Every year, I take my creative writing students to Montgomery’s historic Oakwood Cemetery, where they each choose a person whose tombstone stands out to them for some reason, then we go to the Alabama Department of Archives & History for most of two weeks where they do the research to write a short narrative autobiography of the person. The assignment, which asks them to create a literary character with a distinctive voice out of a real person, walks the line between creative nonfiction and historical fiction, as the students sift through census records and microfilm, record books and news articles to piece together a life-long past. 
Each year, when we go – we’ve been doing this for seven or eight years – I’m drawn to one particular grave, near the entrance to the cemetery: an above-ground bricked-in grave with a metal plaque that reads: “Here lies JIM, slave of S. Schuessler, died June 14, 1854, aged 30 years. Remembered for his virtue.” What strikes me about Jim’s grave is its placement. The African-American section of Oakwood Cemetery is much further back and down a hill; Jim was placed amongst white company.
Nearby, across a small road and over about twenty yards, is the grave of a man named Stephen Schuessler , who I presume to be the S. Schuessler from the plaque. The German name is fairly unique among names in Montgomery, Alabama. Unfortunately, there isn’t much to find on either man.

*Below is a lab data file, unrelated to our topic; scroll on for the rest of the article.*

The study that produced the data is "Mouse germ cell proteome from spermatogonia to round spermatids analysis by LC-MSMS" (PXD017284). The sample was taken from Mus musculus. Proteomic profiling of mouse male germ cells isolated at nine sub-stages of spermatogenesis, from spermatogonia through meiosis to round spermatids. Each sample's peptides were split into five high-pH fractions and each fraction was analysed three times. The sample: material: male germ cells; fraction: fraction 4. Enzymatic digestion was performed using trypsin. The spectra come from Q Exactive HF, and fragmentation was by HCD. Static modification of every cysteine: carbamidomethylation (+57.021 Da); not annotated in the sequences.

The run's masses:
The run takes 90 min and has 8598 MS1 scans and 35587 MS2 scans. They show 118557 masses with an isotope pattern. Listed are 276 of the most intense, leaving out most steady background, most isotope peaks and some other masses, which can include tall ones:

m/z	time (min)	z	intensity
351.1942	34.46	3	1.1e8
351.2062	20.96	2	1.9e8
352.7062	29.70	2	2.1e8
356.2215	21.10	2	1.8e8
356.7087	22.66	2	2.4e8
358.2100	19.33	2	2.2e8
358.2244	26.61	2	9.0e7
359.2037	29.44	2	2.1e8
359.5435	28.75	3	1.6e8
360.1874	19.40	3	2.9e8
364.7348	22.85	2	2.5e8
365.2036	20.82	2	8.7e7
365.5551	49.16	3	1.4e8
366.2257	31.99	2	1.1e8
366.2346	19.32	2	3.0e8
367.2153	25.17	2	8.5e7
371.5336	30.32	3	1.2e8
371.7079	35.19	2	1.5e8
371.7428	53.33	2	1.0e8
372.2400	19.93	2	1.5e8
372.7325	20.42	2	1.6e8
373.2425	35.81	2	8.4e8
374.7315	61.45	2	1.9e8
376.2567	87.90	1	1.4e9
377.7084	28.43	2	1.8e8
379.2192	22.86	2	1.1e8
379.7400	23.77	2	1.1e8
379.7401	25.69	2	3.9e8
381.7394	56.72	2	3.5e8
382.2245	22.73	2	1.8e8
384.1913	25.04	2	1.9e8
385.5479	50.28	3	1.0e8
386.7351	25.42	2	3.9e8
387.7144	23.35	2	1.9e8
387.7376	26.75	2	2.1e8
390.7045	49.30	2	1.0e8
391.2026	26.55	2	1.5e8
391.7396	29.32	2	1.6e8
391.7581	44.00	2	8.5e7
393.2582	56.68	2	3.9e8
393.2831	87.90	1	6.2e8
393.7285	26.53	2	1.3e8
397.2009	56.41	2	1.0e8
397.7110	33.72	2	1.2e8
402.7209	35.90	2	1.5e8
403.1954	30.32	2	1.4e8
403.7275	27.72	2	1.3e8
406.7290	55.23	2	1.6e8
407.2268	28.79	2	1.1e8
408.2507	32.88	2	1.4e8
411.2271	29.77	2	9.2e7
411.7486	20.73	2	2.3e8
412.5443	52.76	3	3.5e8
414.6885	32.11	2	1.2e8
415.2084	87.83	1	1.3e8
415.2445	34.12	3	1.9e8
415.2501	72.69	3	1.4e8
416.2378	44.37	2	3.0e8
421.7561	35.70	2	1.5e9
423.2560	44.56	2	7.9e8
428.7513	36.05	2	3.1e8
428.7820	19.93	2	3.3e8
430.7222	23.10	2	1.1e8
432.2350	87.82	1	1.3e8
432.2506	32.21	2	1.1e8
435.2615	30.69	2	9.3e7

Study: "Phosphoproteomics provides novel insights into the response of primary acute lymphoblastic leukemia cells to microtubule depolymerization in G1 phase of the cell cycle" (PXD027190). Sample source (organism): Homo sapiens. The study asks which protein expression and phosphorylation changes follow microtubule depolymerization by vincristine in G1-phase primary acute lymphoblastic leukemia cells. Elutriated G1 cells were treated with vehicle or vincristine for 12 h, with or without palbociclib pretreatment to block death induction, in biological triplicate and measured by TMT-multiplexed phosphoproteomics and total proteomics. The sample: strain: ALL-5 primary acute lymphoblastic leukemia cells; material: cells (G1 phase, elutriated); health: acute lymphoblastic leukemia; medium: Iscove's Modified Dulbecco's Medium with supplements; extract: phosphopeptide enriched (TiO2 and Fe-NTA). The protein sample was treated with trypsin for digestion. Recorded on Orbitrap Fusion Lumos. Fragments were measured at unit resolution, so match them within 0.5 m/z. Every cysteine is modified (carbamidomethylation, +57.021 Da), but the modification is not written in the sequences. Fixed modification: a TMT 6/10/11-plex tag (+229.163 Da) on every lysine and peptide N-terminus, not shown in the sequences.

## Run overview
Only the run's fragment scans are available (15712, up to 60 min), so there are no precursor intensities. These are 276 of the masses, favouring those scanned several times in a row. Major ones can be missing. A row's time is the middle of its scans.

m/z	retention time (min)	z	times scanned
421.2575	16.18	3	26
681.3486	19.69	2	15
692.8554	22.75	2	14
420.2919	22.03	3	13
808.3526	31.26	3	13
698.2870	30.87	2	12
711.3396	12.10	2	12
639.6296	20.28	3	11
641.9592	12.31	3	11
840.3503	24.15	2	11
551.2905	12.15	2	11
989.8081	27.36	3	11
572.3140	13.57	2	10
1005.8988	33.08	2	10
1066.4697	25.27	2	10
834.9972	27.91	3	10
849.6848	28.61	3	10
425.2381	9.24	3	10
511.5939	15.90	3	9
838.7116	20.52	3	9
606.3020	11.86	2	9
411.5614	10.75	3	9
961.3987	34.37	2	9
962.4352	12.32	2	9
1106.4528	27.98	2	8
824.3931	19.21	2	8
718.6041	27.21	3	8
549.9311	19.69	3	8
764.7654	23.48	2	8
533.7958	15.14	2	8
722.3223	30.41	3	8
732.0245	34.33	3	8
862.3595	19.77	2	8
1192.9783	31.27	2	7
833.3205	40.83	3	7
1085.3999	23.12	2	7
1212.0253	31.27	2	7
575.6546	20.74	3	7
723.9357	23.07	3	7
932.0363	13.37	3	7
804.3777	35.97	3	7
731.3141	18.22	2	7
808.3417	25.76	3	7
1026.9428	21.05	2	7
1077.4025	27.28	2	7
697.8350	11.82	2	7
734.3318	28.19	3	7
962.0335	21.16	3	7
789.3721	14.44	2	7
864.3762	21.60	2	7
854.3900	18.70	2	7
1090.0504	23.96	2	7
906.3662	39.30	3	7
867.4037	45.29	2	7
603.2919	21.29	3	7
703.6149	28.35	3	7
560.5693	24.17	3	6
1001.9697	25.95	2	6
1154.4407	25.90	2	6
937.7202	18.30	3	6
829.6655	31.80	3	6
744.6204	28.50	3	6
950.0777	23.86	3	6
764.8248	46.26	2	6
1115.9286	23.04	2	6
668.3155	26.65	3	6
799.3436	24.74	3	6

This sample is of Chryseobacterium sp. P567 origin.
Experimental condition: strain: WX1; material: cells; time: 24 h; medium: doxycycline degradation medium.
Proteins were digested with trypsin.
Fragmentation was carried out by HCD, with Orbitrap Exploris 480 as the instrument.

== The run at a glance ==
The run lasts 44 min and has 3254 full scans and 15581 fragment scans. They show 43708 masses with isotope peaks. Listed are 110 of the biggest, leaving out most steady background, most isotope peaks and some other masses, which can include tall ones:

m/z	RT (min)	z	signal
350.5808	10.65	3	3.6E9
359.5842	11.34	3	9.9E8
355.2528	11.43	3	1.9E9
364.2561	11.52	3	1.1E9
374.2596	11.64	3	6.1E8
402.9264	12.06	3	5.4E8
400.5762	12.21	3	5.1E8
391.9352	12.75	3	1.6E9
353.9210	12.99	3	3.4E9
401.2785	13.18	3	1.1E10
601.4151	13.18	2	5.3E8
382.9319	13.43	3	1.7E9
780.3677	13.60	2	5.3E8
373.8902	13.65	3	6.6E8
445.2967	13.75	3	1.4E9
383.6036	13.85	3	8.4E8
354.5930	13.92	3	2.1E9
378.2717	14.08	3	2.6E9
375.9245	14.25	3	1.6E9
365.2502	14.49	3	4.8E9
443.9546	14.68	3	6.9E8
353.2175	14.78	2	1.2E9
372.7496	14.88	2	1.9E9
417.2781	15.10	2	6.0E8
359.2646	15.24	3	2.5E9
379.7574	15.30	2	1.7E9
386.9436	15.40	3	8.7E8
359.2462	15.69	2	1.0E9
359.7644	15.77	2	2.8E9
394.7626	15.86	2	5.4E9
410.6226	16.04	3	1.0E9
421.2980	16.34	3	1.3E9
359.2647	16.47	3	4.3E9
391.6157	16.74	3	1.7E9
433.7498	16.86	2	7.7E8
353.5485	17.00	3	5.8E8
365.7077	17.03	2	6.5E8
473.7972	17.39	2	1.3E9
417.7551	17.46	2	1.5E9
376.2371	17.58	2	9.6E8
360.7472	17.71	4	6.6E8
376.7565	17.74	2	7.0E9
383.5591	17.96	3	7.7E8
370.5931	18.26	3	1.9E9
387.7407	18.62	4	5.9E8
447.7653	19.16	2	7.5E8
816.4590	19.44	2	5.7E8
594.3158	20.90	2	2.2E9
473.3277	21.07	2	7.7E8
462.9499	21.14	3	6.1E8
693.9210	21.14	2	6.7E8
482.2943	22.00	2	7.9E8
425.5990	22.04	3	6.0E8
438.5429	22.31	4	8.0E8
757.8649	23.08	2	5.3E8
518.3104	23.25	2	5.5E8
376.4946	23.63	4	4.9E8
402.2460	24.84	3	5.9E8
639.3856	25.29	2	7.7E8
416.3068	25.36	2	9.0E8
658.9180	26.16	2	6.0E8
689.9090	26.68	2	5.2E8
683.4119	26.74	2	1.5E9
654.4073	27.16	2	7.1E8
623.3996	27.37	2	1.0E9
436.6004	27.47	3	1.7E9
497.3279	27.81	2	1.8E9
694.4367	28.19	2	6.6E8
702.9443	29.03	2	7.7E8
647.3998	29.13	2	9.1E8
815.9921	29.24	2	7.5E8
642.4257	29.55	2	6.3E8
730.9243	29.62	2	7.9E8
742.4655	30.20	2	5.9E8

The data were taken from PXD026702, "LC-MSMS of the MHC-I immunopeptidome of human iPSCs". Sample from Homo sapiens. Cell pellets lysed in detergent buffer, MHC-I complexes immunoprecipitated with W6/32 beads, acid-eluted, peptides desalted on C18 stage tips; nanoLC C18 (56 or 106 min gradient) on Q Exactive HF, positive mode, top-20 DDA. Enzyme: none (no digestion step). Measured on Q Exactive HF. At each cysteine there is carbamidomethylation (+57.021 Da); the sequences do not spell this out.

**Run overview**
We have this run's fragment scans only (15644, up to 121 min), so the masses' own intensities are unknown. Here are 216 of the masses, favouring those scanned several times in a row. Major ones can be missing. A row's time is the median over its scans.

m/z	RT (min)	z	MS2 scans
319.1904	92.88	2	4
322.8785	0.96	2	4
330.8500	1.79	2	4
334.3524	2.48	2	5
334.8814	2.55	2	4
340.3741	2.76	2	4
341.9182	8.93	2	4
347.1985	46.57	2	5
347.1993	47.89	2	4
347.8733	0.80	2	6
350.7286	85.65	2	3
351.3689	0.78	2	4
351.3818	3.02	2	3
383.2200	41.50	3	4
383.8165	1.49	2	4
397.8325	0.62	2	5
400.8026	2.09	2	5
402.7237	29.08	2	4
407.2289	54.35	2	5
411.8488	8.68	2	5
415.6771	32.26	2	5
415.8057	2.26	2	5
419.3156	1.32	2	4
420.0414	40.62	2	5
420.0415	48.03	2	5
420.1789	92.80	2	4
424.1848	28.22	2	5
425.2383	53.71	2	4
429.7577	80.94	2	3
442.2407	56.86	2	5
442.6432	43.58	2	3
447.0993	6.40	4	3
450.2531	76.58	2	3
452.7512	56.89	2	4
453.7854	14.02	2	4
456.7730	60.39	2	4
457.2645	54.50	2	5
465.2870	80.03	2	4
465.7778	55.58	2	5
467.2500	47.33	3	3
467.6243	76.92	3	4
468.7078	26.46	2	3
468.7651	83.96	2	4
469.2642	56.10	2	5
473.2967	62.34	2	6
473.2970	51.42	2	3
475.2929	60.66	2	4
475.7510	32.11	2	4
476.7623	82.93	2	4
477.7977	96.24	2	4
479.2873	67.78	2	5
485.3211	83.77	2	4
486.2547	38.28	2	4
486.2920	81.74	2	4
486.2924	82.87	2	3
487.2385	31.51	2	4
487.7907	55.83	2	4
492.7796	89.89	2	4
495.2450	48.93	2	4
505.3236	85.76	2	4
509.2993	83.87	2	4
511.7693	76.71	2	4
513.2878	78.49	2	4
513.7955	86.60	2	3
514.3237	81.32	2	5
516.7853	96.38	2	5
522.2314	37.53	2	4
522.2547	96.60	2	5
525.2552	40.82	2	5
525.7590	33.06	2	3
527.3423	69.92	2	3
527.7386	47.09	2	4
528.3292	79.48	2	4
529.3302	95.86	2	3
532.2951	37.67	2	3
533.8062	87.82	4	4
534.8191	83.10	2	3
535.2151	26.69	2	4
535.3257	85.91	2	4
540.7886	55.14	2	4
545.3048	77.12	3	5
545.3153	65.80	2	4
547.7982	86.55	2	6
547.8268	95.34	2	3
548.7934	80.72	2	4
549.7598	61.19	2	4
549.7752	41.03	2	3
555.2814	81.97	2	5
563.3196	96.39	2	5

The 1860 census shows Stephen Schuessler in Montgomery, 42 years old, working as a butcher. His birthplace is listed as Germany. His wife, Mary, who was 33, was born in Alabama, and the couple has two children, a three-year-old son and a one-month-old daughter. (Jim had passed away by this point.)
Living next door to them in 1860 were a 23-year-old man named Adam Schuessler and a 21-year-old man also named Stephen Schuessler, whose professions were a butcher and a blacksmith, respectively; the two of them are listed as being from Boden, Germany. They are probably related, though it is unclear as to how.
Ten years earlier, in 1850, the census has them all living together, sans the two young children, who were of course not born yet. There’s the elder Stephen at age 32, and his wife Mary at 23, and Adam and the younger Stephen as boys. Another woman was there with them too: Catherine Schuessler, age 37— considering that he had a wife . . . maybe she was a sister of the elder of Stephen, and mother to the two boys. But no Jim. No slaves or servants listed at all.
The only other record I’ve found on this Stephen Schuessler is a marriage record shows that him and Mary Sagar in August 1845 in Autauga County, Alabama, which is adjacent to Montgomery County. One German marriage record, which I can’t access, involves a man by the same name, but it wouldn’t do any good to dig it up to find more about a slave who died young and was buried among white people in Alabama.
So who was Jim? I’m far more interested in him than in the German-born butcher who held him as property. I’ve seen slave holdings listed in census records before, but in this case, no. In 1850, the younger Stephen was only a child, certainly too young to own a slave, when it is much more likely that his grown namesake was the man described in the plaque. “Remembered for his virtue,” and buried in the white section of the cemetery. Jim must have been, despite his circumstances, one hell of a guy.